Applying as a Caregiver of an Adult with an Illness

As the caregiver to a friend or family member with a serious illness, you can apply for Social Security disability benefits on his or her behalf. Benefits may be available through one or both of the Social Security Administration’s (SSA’s) disability programs. Once approved, your family member or friend will receive any back benefits due as well as ongoing, monthly disability payments to help cover everyday living expenses, medical bills, and other costs.

SSI and SSDI Benefits

Disability includes Supplemental Security Income (SSI) and Social Security Disability Insurance (SSDI). If the person for whom you’re applying was previously employed, paid Social Security taxes, and had a recent work history (within the last 10 years), then he or she will likely qualify for SSDI. This is where many people with progressive or adult-onset illnesses will qualify, such as those with Parkinson's disease or early-onset ALS.

Applying as a Caregiver of an Adult with an Illness

SSI benefits may be available to your friend or family member, based on his or her financial situation, living circumstances, and other factors. SSI is need-based and requires a review of financial details in addition to personal information and medical records.

Some applicants qualify for benefits through just one program. Those in the most dire financial circumstances may receive benefits through SSI in addition to SSDI. Applicants who have no employment records or no recent work history may get SSI instead of SSDI benefits.

As the caregiver of a seriously ill adult, you may need to apply for both programs and discuss eligibility considerations with an SSA representative.

Medical Eligibility for Benefits

Every application is reviewed against listings that appear in the SSA’s Blue Book. Listed disabilities include a range of serious illnesses. Some disabilities listed in the Blue Book include:

For example, Parkinson's disease will medically qualify if the person you're caring for cannot walk without assistance, or perform dexterous movements due to tremors in two or more limbs. Those with ALS will automatically medically qualify.

You’ll want to discuss the application with the individual for whom you’re applying as well as his or her doctor. Together, you’ll get an idea of the listing under which your friend or family member may qualify. This in turn will help you know if existing medical records are sufficient evidence or if additional documentation must be collected.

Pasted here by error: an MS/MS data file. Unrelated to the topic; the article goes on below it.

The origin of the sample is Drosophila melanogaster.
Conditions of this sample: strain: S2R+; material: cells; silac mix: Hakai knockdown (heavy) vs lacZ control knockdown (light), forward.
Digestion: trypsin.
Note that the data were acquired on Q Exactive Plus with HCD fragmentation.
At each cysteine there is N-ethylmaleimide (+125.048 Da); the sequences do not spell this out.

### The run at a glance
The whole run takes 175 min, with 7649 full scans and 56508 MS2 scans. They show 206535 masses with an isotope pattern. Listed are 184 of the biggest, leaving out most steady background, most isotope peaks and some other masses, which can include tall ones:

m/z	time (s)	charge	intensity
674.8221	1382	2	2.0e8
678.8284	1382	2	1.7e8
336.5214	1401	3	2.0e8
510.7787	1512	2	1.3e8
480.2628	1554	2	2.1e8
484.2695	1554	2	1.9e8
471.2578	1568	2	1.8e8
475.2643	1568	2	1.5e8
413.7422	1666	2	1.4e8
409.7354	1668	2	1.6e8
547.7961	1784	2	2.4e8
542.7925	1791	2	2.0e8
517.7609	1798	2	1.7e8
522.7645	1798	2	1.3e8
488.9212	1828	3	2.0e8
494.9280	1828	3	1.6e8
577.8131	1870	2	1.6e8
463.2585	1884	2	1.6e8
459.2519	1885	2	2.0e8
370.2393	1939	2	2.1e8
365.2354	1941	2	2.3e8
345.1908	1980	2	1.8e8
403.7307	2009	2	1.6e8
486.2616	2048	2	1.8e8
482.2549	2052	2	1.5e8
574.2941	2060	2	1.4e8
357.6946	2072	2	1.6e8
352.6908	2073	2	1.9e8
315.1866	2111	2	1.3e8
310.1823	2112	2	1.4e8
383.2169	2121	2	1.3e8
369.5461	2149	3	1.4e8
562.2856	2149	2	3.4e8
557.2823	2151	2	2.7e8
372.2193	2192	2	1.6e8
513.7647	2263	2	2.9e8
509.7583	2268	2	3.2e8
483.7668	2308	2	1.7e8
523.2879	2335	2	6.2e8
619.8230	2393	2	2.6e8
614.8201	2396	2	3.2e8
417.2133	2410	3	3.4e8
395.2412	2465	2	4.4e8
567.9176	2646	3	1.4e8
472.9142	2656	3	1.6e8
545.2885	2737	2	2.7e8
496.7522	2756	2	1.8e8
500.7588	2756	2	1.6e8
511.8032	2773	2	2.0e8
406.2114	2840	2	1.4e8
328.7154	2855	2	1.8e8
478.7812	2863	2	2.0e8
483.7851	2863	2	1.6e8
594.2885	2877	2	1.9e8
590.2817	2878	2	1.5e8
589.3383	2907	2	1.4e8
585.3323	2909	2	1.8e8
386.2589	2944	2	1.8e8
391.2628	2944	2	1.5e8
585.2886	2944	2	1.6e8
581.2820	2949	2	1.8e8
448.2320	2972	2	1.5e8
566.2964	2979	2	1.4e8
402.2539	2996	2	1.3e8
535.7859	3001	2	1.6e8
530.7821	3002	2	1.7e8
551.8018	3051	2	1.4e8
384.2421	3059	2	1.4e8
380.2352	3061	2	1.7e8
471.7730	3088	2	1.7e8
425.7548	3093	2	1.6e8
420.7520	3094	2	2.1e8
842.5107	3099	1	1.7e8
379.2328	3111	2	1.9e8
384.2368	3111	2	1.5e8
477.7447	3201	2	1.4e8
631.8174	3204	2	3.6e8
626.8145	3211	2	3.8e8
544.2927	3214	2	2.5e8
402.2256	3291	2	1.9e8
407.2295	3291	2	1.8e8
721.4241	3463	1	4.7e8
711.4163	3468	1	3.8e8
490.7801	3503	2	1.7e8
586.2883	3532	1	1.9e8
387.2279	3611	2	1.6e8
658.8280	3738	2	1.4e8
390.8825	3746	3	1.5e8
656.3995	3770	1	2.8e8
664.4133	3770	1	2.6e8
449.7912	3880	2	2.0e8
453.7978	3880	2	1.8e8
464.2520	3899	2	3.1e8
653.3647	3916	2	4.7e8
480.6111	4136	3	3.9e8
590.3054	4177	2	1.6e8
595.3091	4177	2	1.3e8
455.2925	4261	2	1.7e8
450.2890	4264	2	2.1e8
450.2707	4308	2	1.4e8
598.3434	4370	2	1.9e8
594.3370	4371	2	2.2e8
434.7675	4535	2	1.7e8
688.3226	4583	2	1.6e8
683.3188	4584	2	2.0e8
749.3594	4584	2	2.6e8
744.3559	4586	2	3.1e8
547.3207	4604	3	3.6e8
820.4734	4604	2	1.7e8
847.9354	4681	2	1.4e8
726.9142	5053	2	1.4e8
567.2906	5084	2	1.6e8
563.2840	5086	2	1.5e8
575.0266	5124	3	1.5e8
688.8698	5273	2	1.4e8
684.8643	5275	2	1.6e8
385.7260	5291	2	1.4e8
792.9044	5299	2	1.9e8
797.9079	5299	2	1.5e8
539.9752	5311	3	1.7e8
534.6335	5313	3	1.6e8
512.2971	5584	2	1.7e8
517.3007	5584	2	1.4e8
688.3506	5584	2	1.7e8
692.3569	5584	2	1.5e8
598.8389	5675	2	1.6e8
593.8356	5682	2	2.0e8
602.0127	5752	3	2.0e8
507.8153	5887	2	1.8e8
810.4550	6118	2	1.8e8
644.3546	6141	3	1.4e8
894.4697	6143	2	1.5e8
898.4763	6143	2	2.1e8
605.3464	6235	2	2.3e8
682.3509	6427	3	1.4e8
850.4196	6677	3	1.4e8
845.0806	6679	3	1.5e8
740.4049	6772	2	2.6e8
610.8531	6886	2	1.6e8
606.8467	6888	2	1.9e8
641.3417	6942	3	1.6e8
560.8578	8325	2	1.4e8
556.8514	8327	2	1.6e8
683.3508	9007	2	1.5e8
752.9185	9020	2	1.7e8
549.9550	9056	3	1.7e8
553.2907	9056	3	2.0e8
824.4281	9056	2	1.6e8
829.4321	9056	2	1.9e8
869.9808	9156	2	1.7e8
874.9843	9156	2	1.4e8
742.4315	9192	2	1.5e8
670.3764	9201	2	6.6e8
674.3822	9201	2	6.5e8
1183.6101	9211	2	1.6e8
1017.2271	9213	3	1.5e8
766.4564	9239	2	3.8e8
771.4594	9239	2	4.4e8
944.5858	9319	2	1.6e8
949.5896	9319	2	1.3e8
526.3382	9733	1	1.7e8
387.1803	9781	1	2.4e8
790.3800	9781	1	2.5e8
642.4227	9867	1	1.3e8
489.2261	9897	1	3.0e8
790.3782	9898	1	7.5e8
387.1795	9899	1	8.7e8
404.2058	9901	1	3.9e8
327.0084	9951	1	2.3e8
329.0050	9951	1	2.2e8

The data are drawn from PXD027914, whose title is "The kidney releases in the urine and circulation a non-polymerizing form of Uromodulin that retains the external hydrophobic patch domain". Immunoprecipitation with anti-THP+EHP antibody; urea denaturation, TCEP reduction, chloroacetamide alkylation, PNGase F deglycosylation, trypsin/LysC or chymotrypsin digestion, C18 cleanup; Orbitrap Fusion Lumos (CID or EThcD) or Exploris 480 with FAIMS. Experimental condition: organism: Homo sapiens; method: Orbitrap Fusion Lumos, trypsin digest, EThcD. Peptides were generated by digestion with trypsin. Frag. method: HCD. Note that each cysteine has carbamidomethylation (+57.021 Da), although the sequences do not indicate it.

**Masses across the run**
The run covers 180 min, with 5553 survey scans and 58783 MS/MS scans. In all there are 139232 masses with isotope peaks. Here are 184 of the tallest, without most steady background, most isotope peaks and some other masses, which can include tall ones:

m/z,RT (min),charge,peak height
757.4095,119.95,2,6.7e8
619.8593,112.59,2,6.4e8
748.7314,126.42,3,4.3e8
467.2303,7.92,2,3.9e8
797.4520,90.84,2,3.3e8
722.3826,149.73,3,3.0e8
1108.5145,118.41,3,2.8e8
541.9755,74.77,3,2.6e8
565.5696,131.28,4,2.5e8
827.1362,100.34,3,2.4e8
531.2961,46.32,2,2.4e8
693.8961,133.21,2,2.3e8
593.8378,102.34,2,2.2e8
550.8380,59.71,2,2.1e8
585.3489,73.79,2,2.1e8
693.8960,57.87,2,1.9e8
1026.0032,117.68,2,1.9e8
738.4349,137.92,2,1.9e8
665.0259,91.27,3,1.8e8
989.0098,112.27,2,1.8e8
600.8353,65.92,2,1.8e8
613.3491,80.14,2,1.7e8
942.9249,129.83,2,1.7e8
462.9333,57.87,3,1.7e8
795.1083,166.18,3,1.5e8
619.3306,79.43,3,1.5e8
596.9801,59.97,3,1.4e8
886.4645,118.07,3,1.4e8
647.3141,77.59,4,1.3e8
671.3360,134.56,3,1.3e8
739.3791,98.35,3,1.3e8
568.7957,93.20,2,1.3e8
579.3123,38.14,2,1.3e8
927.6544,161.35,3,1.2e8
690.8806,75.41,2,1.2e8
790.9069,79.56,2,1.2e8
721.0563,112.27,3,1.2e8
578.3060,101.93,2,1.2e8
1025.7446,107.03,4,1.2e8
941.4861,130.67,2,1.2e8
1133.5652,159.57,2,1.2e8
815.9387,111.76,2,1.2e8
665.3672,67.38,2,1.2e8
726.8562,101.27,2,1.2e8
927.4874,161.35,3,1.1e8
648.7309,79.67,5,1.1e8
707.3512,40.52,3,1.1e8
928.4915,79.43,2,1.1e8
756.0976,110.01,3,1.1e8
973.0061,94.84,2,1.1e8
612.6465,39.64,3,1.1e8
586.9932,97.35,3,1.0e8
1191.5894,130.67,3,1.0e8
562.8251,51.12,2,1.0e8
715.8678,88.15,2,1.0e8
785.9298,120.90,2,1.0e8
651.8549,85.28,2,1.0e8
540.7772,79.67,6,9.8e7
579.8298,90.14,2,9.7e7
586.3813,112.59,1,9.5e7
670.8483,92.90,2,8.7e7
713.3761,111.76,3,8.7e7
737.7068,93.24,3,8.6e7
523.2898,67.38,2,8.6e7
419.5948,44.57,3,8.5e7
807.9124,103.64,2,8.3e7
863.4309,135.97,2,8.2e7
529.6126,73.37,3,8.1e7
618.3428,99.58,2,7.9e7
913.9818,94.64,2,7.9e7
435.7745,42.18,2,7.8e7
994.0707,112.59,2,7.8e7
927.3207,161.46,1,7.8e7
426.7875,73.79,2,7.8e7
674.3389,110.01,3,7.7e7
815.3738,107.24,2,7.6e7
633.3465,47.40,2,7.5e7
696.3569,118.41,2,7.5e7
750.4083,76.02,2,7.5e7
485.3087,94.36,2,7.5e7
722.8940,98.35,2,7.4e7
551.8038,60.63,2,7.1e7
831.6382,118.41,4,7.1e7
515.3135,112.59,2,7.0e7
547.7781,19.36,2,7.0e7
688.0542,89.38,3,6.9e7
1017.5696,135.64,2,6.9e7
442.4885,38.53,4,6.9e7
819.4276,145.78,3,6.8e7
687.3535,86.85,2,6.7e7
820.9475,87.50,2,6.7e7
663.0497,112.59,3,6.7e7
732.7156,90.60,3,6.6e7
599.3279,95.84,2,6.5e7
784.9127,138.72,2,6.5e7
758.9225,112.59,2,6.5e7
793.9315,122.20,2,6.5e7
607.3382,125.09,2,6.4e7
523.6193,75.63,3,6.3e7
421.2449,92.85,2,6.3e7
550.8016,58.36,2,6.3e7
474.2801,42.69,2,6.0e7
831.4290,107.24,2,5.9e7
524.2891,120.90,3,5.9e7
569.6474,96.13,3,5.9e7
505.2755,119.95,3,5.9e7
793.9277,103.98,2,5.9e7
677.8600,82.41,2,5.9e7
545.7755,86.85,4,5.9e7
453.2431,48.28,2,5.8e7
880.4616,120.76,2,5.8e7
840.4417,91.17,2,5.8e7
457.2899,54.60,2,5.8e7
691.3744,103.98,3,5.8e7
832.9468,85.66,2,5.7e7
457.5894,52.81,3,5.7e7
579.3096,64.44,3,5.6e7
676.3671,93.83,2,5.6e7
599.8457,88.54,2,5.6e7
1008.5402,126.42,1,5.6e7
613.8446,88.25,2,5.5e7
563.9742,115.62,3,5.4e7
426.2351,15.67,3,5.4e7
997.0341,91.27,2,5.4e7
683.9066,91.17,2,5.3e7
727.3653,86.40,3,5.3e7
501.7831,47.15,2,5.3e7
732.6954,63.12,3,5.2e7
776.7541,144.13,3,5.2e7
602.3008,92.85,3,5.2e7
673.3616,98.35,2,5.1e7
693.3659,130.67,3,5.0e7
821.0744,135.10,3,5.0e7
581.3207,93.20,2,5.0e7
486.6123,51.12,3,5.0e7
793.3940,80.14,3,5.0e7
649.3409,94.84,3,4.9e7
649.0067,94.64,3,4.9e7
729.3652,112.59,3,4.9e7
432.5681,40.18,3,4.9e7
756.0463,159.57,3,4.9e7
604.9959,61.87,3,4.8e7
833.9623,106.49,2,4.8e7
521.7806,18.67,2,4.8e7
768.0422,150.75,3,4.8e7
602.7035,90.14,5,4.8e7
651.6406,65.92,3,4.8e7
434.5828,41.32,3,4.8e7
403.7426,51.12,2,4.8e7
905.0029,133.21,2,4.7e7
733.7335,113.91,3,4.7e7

Although you can complete SSI and SSDI applications on someone else’s behalf, he or she will still be required to sign certain documents, unless you are a legal guardian or hold power of attorney for this person. The applications themselves must be signed in addition to consent forms, giving the SSA permission to contact doctors and other healthcare providers and to request medical records and other documentation. If the person you care for cannot hold a pen, it is perfectly acceptable to hold a pen in a mouth to sign a paper. If there is no possible way for the person you care for to sign documents, exceptions can be made and you may be able to sign the final application on his or her behalf.

Collecting Required Records and Other Information

You’ll need to gather as many details as possible before applying for benefits, and the Disability Checklist, which is part of the Adult Disability Starter Kit, will help you know the types of records and information you’ll need. If you apply online for SSDI, then the online application checklist will help you as well. Necessary documents include past employers, tax history, and current financial statements.

Applying for Social Security Benefits

SSDI application is available through the SSA’s website. You can use the online application to begin your SSI claim too. SSI always requires an interview, which may be done via phone or in person at your local SSA branch. Call the SSA toll-free at 1-800-772-1213 to schedule an appointment or to discuss interview options.